Fact: Most Guns Used in Chicago Shootings Are Bought Legally In Other States

Whenever the issue of gun regulations and reform comes up, conservatives immediately point to shooting epidemic ongoing in the city of Chicago as proof that “gun control” doesn’t work and that the city’s strict gun laws are actually contributing to the nonstop shootings, which reached as many as eight per day earlier this year and totaled a jaw dropping 2,986 victims last year – and the city has claimed another 88 in the first eleven days of the new year. 

Take FOX’s Steve Doocy, who had the gall to ask “are these cities, their liberal policies, actually killing Americans?” Republican front-runner Donald Trump told the media that “you look at Chicago. It’s got the toughest gun laws in the United States. You look at other places where they have gun laws that are very tough, they do generally speaking worse than anybody else.” Illinois State Rifle Association leader Richard Pearson angrily argues that “The gun laws in Chicago only restrict the law-abiding citizens and they’ve essentially made the citizens prey.” 

They couldn’t be further from the truth. University of Chicago Crime Lab associate Philip Cook did a study of 7,000 guns recovered from gang members and found that the vast majority of them came from Republican states with recklessly lax gun laws: “I think that it’s more likely that if Chicago did not have tough gun laws they would have higher rates of gun violence than they do have.” 

60% of the weapons came from out of state; and 20% of those came from neighboring Indiana. Crime lab researcher Sarah Emmons lamented that “you can be in the city of Chicago and be closer to a gun show in Indiana than you are to downtown…having such dramatically different regulations in such close proximity makes it really, really easy for folks [to bring illegal guns into Chicago].”

It just goes to show that the primary promoters of gun violence in Chicago are not their strict laws but by the outrageous lack of oversight in the rest of the nation. One hole in the dam is enough to undermine the whole system of regulations and background checks; and in red America, it’s more like a sieve of violence flooding from rural areas to inner cities.

This is not to say that Chicago’s gang wars and chronic crime problems are caused by the prevalence of small arms among the population, but it definitely contributes to the lethality of the conflicts. Researcher Julia Quinn observes that “evidence and data from other countries who have similar rates of some violent crimes, but very different rates of homicide, suggest that guns probably are a big part of the problem. Designing more effective enforcement strategies, or reasonable gun safety regulations, would make a big difference in the short term. So why not give it a shot?”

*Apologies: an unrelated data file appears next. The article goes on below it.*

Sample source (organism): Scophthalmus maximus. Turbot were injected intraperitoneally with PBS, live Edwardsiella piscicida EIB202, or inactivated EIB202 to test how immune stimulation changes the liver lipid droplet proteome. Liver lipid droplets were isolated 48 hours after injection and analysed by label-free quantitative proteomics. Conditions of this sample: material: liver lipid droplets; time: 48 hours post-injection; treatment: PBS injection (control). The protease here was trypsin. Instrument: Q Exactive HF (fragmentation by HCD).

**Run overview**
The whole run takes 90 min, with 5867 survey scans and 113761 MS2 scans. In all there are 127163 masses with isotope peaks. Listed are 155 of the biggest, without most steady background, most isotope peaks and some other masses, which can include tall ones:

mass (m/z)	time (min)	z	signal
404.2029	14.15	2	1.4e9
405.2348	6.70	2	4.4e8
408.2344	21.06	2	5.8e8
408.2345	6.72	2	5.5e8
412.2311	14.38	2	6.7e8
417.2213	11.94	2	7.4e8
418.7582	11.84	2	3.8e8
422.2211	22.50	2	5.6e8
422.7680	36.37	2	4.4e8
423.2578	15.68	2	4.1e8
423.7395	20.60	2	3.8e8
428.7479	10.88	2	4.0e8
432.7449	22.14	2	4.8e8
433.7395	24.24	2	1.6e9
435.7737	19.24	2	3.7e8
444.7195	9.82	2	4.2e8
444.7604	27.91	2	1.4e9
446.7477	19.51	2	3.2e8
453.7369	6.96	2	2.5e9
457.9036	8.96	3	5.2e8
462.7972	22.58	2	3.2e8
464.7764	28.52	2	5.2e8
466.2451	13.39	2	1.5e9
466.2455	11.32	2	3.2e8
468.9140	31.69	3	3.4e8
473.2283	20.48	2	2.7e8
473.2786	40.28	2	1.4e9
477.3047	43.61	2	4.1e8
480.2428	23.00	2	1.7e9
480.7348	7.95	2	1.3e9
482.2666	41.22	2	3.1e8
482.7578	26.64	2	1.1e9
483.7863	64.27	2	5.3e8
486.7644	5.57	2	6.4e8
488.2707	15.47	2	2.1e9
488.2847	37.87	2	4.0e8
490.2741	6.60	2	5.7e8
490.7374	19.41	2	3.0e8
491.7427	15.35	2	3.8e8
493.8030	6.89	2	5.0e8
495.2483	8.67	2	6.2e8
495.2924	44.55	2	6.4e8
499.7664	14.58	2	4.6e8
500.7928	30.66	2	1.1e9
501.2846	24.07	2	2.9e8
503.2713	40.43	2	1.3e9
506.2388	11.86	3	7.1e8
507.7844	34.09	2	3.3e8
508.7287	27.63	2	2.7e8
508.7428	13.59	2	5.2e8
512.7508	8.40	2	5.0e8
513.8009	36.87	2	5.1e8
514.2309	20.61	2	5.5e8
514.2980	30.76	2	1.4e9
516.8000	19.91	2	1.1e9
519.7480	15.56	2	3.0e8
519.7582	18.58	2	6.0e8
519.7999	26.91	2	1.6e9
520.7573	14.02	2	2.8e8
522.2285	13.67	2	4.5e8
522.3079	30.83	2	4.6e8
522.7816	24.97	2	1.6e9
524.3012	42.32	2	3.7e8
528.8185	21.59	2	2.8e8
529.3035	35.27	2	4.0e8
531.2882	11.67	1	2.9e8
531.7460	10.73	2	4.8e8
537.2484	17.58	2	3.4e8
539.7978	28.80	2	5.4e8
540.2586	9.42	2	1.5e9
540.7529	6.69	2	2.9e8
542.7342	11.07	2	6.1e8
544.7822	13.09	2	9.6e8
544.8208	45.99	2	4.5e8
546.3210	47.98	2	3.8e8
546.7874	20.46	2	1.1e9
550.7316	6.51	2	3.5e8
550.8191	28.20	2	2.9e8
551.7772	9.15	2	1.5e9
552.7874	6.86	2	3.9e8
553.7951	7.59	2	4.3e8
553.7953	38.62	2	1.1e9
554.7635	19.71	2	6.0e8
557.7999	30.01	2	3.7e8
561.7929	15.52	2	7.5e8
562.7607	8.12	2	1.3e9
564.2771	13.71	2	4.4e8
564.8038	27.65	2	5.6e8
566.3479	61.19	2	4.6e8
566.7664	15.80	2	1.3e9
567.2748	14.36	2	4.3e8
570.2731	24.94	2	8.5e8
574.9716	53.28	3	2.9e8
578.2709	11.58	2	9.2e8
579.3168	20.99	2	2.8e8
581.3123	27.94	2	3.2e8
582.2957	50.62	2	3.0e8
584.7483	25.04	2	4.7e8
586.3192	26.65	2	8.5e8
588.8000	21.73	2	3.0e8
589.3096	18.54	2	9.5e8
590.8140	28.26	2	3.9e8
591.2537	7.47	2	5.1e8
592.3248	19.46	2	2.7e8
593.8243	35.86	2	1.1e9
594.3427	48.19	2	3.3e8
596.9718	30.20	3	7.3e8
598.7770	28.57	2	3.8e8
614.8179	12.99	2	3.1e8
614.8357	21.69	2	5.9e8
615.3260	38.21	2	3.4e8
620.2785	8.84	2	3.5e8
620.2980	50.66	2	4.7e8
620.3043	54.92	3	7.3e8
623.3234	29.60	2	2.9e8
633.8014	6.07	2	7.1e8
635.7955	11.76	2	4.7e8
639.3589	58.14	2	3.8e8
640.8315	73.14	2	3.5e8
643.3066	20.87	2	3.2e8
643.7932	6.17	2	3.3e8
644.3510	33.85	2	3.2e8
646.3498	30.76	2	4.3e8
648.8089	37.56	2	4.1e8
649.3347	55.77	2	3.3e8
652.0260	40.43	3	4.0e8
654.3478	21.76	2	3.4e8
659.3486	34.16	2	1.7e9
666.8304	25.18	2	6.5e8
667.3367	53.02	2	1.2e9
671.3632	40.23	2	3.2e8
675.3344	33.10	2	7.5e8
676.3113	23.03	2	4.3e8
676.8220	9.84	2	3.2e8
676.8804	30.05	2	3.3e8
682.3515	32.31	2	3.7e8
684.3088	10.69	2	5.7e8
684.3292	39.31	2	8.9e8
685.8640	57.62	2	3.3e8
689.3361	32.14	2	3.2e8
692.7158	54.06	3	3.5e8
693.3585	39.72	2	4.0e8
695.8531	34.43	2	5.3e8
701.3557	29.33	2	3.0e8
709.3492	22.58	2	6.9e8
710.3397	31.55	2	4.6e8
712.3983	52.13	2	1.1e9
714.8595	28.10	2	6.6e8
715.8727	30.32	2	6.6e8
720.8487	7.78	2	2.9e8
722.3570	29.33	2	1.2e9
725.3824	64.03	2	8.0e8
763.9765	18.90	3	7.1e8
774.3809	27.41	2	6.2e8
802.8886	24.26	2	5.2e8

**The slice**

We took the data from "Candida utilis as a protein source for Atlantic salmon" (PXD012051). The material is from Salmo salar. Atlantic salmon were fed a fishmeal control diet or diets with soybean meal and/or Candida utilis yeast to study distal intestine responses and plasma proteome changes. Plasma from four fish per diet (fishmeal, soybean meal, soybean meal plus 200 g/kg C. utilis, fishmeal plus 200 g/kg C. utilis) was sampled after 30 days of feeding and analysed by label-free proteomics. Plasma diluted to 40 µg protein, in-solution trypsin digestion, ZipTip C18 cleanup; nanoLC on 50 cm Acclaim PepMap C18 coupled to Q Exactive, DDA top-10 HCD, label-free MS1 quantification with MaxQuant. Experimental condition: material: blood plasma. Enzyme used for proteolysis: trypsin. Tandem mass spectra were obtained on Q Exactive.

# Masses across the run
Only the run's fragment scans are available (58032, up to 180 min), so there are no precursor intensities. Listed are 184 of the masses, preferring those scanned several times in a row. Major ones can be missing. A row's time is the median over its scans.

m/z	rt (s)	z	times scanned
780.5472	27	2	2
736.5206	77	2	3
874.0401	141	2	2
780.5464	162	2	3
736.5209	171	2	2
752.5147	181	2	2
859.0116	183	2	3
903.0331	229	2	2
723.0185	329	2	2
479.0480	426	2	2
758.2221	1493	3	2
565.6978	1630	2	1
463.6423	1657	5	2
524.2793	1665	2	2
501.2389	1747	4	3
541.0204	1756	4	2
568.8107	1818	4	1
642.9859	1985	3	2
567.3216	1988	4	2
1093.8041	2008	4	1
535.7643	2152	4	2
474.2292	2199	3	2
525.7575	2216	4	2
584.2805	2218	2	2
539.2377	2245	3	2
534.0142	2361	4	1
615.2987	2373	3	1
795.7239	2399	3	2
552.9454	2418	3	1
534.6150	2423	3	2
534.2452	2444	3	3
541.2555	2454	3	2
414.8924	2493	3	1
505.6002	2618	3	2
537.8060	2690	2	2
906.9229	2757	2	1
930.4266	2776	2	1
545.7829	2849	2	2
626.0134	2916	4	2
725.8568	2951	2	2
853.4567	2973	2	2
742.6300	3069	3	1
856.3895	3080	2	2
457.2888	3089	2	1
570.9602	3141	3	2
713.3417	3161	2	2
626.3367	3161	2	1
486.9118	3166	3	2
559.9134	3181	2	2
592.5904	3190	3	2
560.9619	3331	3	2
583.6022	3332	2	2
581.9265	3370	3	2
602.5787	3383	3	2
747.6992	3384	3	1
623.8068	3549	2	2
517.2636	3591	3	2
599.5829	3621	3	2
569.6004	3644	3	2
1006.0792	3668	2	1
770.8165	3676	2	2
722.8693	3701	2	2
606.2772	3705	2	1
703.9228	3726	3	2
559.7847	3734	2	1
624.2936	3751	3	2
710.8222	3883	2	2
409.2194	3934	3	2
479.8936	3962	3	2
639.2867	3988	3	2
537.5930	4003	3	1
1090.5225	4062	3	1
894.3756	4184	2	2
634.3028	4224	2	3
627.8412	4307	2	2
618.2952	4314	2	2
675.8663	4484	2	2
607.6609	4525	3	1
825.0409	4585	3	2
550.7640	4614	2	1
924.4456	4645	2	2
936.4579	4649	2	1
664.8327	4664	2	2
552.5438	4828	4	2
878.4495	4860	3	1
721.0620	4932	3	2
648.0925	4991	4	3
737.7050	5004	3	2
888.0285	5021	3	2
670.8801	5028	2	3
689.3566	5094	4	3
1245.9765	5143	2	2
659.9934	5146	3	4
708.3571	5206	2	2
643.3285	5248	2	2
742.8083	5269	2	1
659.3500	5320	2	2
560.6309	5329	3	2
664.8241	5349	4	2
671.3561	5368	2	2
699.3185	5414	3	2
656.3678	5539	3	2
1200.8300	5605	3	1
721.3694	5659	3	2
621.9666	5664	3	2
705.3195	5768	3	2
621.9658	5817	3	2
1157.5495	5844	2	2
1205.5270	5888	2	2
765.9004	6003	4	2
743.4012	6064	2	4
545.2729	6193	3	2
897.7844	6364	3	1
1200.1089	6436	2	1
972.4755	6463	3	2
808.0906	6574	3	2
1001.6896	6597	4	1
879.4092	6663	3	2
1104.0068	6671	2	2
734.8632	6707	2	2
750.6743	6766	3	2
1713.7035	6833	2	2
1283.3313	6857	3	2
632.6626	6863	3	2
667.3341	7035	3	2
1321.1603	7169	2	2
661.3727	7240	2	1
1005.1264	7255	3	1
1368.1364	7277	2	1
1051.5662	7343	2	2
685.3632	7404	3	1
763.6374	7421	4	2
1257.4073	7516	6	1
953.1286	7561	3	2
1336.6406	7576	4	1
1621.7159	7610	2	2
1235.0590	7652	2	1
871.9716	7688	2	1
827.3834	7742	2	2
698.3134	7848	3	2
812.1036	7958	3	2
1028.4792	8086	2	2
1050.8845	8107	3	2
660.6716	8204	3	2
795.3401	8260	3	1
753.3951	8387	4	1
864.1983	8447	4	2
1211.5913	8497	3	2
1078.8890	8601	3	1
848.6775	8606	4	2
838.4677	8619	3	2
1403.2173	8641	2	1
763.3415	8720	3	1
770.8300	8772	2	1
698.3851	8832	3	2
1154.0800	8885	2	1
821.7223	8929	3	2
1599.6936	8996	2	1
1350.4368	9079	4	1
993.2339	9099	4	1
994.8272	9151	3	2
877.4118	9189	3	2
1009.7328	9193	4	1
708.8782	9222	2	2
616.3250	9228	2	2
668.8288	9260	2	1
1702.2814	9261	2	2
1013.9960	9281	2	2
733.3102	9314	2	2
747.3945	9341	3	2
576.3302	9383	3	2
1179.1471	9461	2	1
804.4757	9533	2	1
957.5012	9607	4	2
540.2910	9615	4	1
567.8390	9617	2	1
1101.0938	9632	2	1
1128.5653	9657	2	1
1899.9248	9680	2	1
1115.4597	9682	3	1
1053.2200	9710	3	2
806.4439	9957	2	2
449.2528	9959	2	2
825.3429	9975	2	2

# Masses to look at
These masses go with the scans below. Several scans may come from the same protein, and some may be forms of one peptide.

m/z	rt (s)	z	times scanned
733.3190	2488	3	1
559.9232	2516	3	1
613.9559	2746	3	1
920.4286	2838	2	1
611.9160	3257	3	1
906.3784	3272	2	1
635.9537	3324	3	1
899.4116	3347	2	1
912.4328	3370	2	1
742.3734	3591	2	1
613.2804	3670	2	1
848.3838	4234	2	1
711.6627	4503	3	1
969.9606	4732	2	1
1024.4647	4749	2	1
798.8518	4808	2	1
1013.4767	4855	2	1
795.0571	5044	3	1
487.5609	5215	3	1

The answer to that question lies squarely with the lobbyists of the National Rifle Association and their paid stooges in the Republican Party, who viciously attack any effort to pass some kind of reasonable gun reform legislation or at least close the gun show loopholes that allow weapons to be funneled into areas where they shouldn’t be.

The NRA’s response to inquiries from Al Jazeera was the textbook conservative response: to implicitly attack the character of black Americans (who make up the majority of perpetrators and victims of Chicago’s violence) and blame the violence on some kind of innate and incurable “criminality” present in the poor:

“There are countless reports in the Chicago media about low prosecution rates and the short sentences handed down to repeat offenders. Instead of treating the law-abiding gun owners of Indiana like criminals they should start treating the criminals in Chicago like criminals.”

This is a very common right-wing response that flies in the face of common sense and reason; in fact, it couldn’t be further from the truth. Chicago policing do have a problem – but it’s recategorizing murders and other crimes as more minor offenses in order to keep their crime statistics from getting out of hand.

Those able to consider the issue in more sophisticated terms than simply condemning “criminals” for an inherent corruption and lack of moral fortitude point to the extreme concentration of poverty in Chicago and the entrenched racial segregation as the primary source of violence. “There is no way Chicago is going to significantly reduce the violence without investing resources in the communities where the violence is occurring,” Mary Mitchell wrote for the Chcago Sun-Times. “Besides police presence, these residents need access to counseling, recreational facilities and jobs.”

She’s absolutely right. Solving the crime problem in Chicag is a monumental task that will take years to resolve; but we can start today by cutting off the city’s access to legal firearms.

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